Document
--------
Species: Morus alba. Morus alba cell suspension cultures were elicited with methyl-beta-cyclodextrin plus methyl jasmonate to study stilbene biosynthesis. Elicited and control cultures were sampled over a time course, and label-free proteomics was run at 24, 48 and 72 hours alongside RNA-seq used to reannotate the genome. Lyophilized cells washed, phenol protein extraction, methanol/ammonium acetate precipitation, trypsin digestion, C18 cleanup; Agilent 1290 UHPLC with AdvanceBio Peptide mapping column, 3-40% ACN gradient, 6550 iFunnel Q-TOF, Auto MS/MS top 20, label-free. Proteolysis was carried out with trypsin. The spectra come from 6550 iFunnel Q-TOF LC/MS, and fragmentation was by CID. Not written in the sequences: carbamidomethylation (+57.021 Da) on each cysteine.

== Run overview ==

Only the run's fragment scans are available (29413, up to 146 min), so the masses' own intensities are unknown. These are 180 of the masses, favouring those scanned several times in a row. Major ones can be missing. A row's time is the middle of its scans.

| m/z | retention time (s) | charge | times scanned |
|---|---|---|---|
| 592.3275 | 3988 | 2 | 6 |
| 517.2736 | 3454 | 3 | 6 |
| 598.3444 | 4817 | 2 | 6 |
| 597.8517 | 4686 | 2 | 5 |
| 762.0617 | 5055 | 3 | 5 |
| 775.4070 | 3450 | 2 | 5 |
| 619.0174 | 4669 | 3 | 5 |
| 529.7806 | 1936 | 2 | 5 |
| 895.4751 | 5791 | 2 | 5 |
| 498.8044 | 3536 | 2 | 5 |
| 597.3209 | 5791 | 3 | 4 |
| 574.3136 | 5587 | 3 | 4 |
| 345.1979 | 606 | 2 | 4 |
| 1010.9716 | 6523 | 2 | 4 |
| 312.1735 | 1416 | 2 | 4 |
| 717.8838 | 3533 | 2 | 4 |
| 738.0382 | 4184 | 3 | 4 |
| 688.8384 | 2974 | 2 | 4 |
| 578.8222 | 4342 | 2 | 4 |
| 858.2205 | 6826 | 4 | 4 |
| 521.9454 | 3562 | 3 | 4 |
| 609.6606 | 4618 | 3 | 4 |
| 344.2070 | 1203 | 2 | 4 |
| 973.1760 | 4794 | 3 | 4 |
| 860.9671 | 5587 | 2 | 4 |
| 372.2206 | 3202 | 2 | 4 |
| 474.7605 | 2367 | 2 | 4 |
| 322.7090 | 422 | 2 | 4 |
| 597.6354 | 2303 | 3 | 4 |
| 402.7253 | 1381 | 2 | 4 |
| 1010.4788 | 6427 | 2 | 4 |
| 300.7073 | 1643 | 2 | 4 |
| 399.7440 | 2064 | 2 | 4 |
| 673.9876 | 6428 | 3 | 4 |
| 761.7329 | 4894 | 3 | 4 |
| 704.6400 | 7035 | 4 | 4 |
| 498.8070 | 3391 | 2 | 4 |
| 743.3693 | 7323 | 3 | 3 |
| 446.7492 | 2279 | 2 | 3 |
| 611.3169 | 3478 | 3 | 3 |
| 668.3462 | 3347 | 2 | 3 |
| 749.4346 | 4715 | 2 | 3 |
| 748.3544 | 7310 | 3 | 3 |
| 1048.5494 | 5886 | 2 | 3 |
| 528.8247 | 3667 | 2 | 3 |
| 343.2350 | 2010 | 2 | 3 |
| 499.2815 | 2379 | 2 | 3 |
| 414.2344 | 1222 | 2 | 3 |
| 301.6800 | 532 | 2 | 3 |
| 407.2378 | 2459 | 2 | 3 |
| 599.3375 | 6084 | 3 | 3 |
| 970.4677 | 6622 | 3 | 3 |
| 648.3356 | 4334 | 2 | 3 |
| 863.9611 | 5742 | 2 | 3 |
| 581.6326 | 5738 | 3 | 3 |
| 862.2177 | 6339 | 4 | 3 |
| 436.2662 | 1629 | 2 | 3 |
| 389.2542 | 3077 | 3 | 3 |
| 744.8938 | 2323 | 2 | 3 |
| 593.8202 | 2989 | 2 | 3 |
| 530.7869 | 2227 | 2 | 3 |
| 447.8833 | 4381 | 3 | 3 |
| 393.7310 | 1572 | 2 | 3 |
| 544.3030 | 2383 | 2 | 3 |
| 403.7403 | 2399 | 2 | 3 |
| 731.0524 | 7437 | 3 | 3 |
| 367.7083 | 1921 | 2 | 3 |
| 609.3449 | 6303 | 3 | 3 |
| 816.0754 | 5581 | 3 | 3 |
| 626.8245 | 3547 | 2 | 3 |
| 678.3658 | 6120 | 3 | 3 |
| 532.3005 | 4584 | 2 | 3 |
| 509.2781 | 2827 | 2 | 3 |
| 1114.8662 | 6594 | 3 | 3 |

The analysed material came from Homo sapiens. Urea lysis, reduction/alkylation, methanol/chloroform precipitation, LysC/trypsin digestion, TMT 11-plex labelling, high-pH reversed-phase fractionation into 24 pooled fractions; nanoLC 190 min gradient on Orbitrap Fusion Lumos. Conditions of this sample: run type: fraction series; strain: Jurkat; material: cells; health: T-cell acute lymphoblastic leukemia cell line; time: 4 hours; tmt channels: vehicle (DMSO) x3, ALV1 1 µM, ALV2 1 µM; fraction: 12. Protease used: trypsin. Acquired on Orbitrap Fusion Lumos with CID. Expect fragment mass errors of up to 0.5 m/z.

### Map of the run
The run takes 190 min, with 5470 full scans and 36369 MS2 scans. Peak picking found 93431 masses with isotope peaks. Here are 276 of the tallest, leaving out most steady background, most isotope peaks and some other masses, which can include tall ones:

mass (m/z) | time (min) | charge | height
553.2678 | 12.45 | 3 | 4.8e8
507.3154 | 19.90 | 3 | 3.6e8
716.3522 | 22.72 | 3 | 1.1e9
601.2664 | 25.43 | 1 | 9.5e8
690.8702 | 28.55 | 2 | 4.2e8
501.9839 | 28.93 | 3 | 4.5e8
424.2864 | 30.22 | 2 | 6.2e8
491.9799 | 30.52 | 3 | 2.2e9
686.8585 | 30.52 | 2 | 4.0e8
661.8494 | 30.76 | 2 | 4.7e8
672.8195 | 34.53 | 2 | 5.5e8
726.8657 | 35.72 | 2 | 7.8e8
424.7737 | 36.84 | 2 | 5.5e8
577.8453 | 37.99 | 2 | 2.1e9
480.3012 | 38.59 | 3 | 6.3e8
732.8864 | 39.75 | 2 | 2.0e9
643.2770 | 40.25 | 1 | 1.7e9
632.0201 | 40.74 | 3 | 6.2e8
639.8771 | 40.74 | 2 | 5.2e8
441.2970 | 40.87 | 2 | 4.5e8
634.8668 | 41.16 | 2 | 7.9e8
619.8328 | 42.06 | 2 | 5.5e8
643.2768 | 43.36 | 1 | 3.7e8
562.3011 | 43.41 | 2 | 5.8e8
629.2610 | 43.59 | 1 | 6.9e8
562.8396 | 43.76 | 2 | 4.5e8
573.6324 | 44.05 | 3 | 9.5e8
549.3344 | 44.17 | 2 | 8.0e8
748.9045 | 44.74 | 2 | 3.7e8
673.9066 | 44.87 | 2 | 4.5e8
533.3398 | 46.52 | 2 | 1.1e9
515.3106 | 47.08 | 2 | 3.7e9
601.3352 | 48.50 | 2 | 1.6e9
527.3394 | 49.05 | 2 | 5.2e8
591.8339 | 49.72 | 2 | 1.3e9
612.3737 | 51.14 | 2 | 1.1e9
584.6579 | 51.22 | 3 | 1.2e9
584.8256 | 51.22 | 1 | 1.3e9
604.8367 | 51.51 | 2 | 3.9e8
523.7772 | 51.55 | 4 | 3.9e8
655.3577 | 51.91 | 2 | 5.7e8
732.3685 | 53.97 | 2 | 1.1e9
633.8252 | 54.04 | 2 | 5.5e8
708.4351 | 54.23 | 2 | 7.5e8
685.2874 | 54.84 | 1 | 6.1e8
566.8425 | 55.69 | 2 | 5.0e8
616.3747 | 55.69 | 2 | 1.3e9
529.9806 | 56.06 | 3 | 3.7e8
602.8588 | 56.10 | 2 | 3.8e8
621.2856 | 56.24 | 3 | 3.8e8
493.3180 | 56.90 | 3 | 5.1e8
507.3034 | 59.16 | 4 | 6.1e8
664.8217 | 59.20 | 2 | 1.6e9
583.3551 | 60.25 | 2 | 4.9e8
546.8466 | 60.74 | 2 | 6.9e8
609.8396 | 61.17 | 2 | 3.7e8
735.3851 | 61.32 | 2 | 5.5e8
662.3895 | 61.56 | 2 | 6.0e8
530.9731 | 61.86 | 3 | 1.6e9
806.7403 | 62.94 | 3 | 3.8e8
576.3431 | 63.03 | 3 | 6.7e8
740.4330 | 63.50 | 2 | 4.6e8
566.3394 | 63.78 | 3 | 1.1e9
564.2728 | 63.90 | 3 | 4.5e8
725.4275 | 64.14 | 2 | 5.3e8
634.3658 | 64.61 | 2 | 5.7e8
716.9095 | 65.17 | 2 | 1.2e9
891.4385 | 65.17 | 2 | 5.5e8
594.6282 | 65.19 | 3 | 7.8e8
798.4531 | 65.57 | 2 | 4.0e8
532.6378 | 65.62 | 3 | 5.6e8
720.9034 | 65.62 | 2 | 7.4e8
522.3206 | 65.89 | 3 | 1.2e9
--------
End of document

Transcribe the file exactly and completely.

Species: Morus alba. Morus alba cell suspension cultures were elicited with methyl-beta-cyclodextrin plus methyl jasmonate to study stilbene biosynthesis. Elicited and control cultures were sampled over a time course, and label-free proteomics was run at 24, 48 and 72 hours alongside RNA-seq used to reannotate the genome. Lyophilized cells washed, phenol protein extraction, methanol/ammonium acetate precipitation, trypsin digestion, C18 cleanup; Agilent 1290 UHPLC with AdvanceBio Peptide mapping column, 3-40% ACN gradient, 6550 iFunnel Q-TOF, Auto MS/MS top 20, label-free. Proteolysis was carried out with trypsin. The spectra come from 6550 iFunnel Q-TOF LC/MS, and fragmentation was by CID. Not written in the sequences: carbamidomethylation (+57.021 Da) on each cysteine.

== Run overview ==

Only the run's fragment scans are available (29413, up to 146 min), so the masses' own intensities are unknown. These are 180 of the masses, favouring those scanned several times in a row. Major ones can be missing. A row's time is the middle of its scans.

| m/z | retention time (s) | charge | times scanned |
|---|---|---|---|
| 592.3275 | 3988 | 2 | 6 |
| 517.2736 | 3454 | 3 | 6 |
| 598.3444 | 4817 | 2 | 6 |
| 597.8517 | 4686 | 2 | 5 |
| 762.0617 | 5055 | 3 | 5 |
| 775.4070 | 3450 | 2 | 5 |
| 619.0174 | 4669 | 3 | 5 |
| 529.7806 | 1936 | 2 | 5 |
| 895.4751 | 5791 | 2 | 5 |
| 498.8044 | 3536 | 2 | 5 |
| 597.3209 | 5791 | 3 | 4 |
| 574.3136 | 5587 | 3 | 4 |
| 345.1979 | 606 | 2 | 4 |
| 1010.9716 | 6523 | 2 | 4 |
| 312.1735 | 1416 | 2 | 4 |
| 717.8838 | 3533 | 2 | 4 |
| 738.0382 | 4184 | 3 | 4 |
| 688.8384 | 2974 | 2 | 4 |
| 578.8222 | 4342 | 2 | 4 |
| 858.2205 | 6826 | 4 | 4 |
| 521.9454 | 3562 | 3 | 4 |
| 609.6606 | 4618 | 3 | 4 |
| 344.2070 | 1203 | 2 | 4 |
| 973.1760 | 4794 | 3 | 4 |
| 860.9671 | 5587 | 2 | 4 |
| 372.2206 | 3202 | 2 | 4 |
| 474.7605 | 2367 | 2 | 4 |
| 322.7090 | 422 | 2 | 4 |
| 597.6354 | 2303 | 3 | 4 |
| 402.7253 | 1381 | 2 | 4 |
| 1010.4788 | 6427 | 2 | 4 |
| 300.7073 | 1643 | 2 | 4 |
| 399.7440 | 2064 | 2 | 4 |
| 673.9876 | 6428 | 3 | 4 |
| 761.7329 | 4894 | 3 | 4 |
| 704.6400 | 7035 | 4 | 4 |
| 498.8070 | 3391 | 2 | 4 |
| 743.3693 | 7323 | 3 | 3 |
| 446.7492 | 2279 | 2 | 3 |
| 611.3169 | 3478 | 3 | 3 |
| 668.3462 | 3347 | 2 | 3 |
| 749.4346 | 4715 | 2 | 3 |
| 748.3544 | 7310 | 3 | 3 |
| 1048.5494 | 5886 | 2 | 3 |
| 528.8247 | 3667 | 2 | 3 |
| 343.2350 | 2010 | 2 | 3 |
| 499.2815 | 2379 | 2 | 3 |
| 414.2344 | 1222 | 2 | 3 |
| 301.6800 | 532 | 2 | 3 |
| 407.2378 | 2459 | 2 | 3 |
| 599.3375 | 6084 | 3 | 3 |
| 970.4677 | 6622 | 3 | 3 |
| 648.3356 | 4334 | 2 | 3 |
| 863.9611 | 5742 | 2 | 3 |
| 581.6326 | 5738 | 3 | 3 |
| 862.2177 | 6339 | 4 | 3 |
| 436.2662 | 1629 | 2 | 3 |
| 389.2542 | 3077 | 3 | 3 |
| 744.8938 | 2323 | 2 | 3 |
| 593.8202 | 2989 | 2 | 3 |
| 530.7869 | 2227 | 2 | 3 |
| 447.8833 | 4381 | 3 | 3 |
| 393.7310 | 1572 | 2 | 3 |
| 544.3030 | 2383 | 2 | 3 |
| 403.7403 | 2399 | 2 | 3 |
| 731.0524 | 7437 | 3 | 3 |
| 367.7083 | 1921 | 2 | 3 |
| 609.3449 | 6303 | 3 | 3 |
| 816.0754 | 5581 | 3 | 3 |
| 626.8245 | 3547 | 2 | 3 |
| 678.3658 | 6120 | 3 | 3 |
| 532.3005 | 4584 | 2 | 3 |
| 509.2781 | 2827 | 2 | 3 |
| 1114.8662 | 6594 | 3 | 3 |

The analysed material came from Homo sapiens. Urea lysis, reduction/alkylation, methanol/chloroform precipitation, LysC/trypsin digestion, TMT 11-plex labelling, high-pH reversed-phase fractionation into 24 pooled fractions; nanoLC 190 min gradient on Orbitrap Fusion Lumos. Conditions of this sample: run type: fraction series; strain: Jurkat; material: cells; health: T-cell acute lymphoblastic leukemia cell line; time: 4 hours; tmt channels: vehicle (DMSO) x3, ALV1 1 µM, ALV2 1 µM; fraction: 12. Protease used: trypsin. Acquired on Orbitrap Fusion Lumos with CID. Expect fragment mass errors of up to 0.5 m/z.

### Map of the run
The run takes 190 min, with 5470 full scans and 36369 MS2 scans. Peak picking found 93431 masses with isotope peaks. Here are 276 of the tallest, leaving out most steady background, most isotope peaks and some other masses, which can include tall ones:

mass (m/z) | time (min) | charge | height
553.2678 | 12.45 | 3 | 4.8e8
507.3154 | 19.90 | 3 | 3.6e8
716.3522 | 22.72 | 3 | 1.1e9
601.2664 | 25.43 | 1 | 9.5e8
690.8702 | 28.55 | 2 | 4.2e8
501.9839 | 28.93 | 3 | 4.5e8
424.2864 | 30.22 | 2 | 6.2e8
491.9799 | 30.52 | 3 | 2.2e9
686.8585 | 30.52 | 2 | 4.0e8
661.8494 | 30.76 | 2 | 4.7e8
672.8195 | 34.53 | 2 | 5.5e8
726.8657 | 35.72 | 2 | 7.8e8
424.7737 | 36.84 | 2 | 5.5e8
577.8453 | 37.99 | 2 | 2.1e9
480.3012 | 38.59 | 3 | 6.3e8
732.8864 | 39.75 | 2 | 2.0e9
643.2770 | 40.25 | 1 | 1.7e9
632.0201 | 40.74 | 3 | 6.2e8
639.8771 | 40.74 | 2 | 5.2e8
441.2970 | 40.87 | 2 | 4.5e8
634.8668 | 41.16 | 2 | 7.9e8
619.8328 | 42.06 | 2 | 5.5e8
643.2768 | 43.36 | 1 | 3.7e8
562.3011 | 43.41 | 2 | 5.8e8
629.2610 | 43.59 | 1 | 6.9e8
562.8396 | 43.76 | 2 | 4.5e8
573.6324 | 44.05 | 3 | 9.5e8
549.3344 | 44.17 | 2 | 8.0e8
748.9045 | 44.74 | 2 | 3.7e8
673.9066 | 44.87 | 2 | 4.5e8
533.3398 | 46.52 | 2 | 1.1e9
515.3106 | 47.08 | 2 | 3.7e9
601.3352 | 48.50 | 2 | 1.6e9
527.3394 | 49.05 | 2 | 5.2e8
591.8339 | 49.72 | 2 | 1.3e9
612.3737 | 51.14 | 2 | 1.1e9
584.6579 | 51.22 | 3 | 1.2e9
584.8256 | 51.22 | 1 | 1.3e9
604.8367 | 51.51 | 2 | 3.9e8
523.7772 | 51.55 | 4 | 3.9e8
655.3577 | 51.91 | 2 | 5.7e8
732.3685 | 53.97 | 2 | 1.1e9
633.8252 | 54.04 | 2 | 5.5e8
708.4351 | 54.23 | 2 | 7.5e8
685.2874 | 54.84 | 1 | 6.1e8
566.8425 | 55.69 | 2 | 5.0e8
616.3747 | 55.69 | 2 | 1.3e9
529.9806 | 56.06 | 3 | 3.7e8
602.8588 | 56.10 | 2 | 3.8e8
621.2856 | 56.24 | 3 | 3.8e8
493.3180 | 56.90 | 3 | 5.1e8
507.3034 | 59.16 | 4 | 6.1e8
664.8217 | 59.20 | 2 | 1.6e9
583.3551 | 60.25 | 2 | 4.9e8
546.8466 | 60.74 | 2 | 6.9e8
609.8396 | 61.17 | 2 | 3.7e8
735.3851 | 61.32 | 2 | 5.5e8
662.3895 | 61.56 | 2 | 6.0e8
530.9731 | 61.86 | 3 | 1.6e9
806.7403 | 62.94 | 3 | 3.8e8
576.3431 | 63.03 | 3 | 6.7e8
740.4330 | 63.50 | 2 | 4.6e8
566.3394 | 63.78 | 3 | 1.1e9
564.2728 | 63.90 | 3 | 4.5e8
725.4275 | 64.14 | 2 | 5.3e8
634.3658 | 64.61 | 2 | 5.7e8
716.9095 | 65.17 | 2 | 1.2e9
891.4385 | 65.17 | 2 | 5.5e8
594.6282 | 65.19 | 3 | 7.8e8
798.4531 | 65.57 | 2 | 4.0e8
532.6378 | 65.62 | 3 | 5.6e8
720.9034 | 65.62 | 2 | 7.4e8
522.3206 | 65.89 | 3 | 1.2e9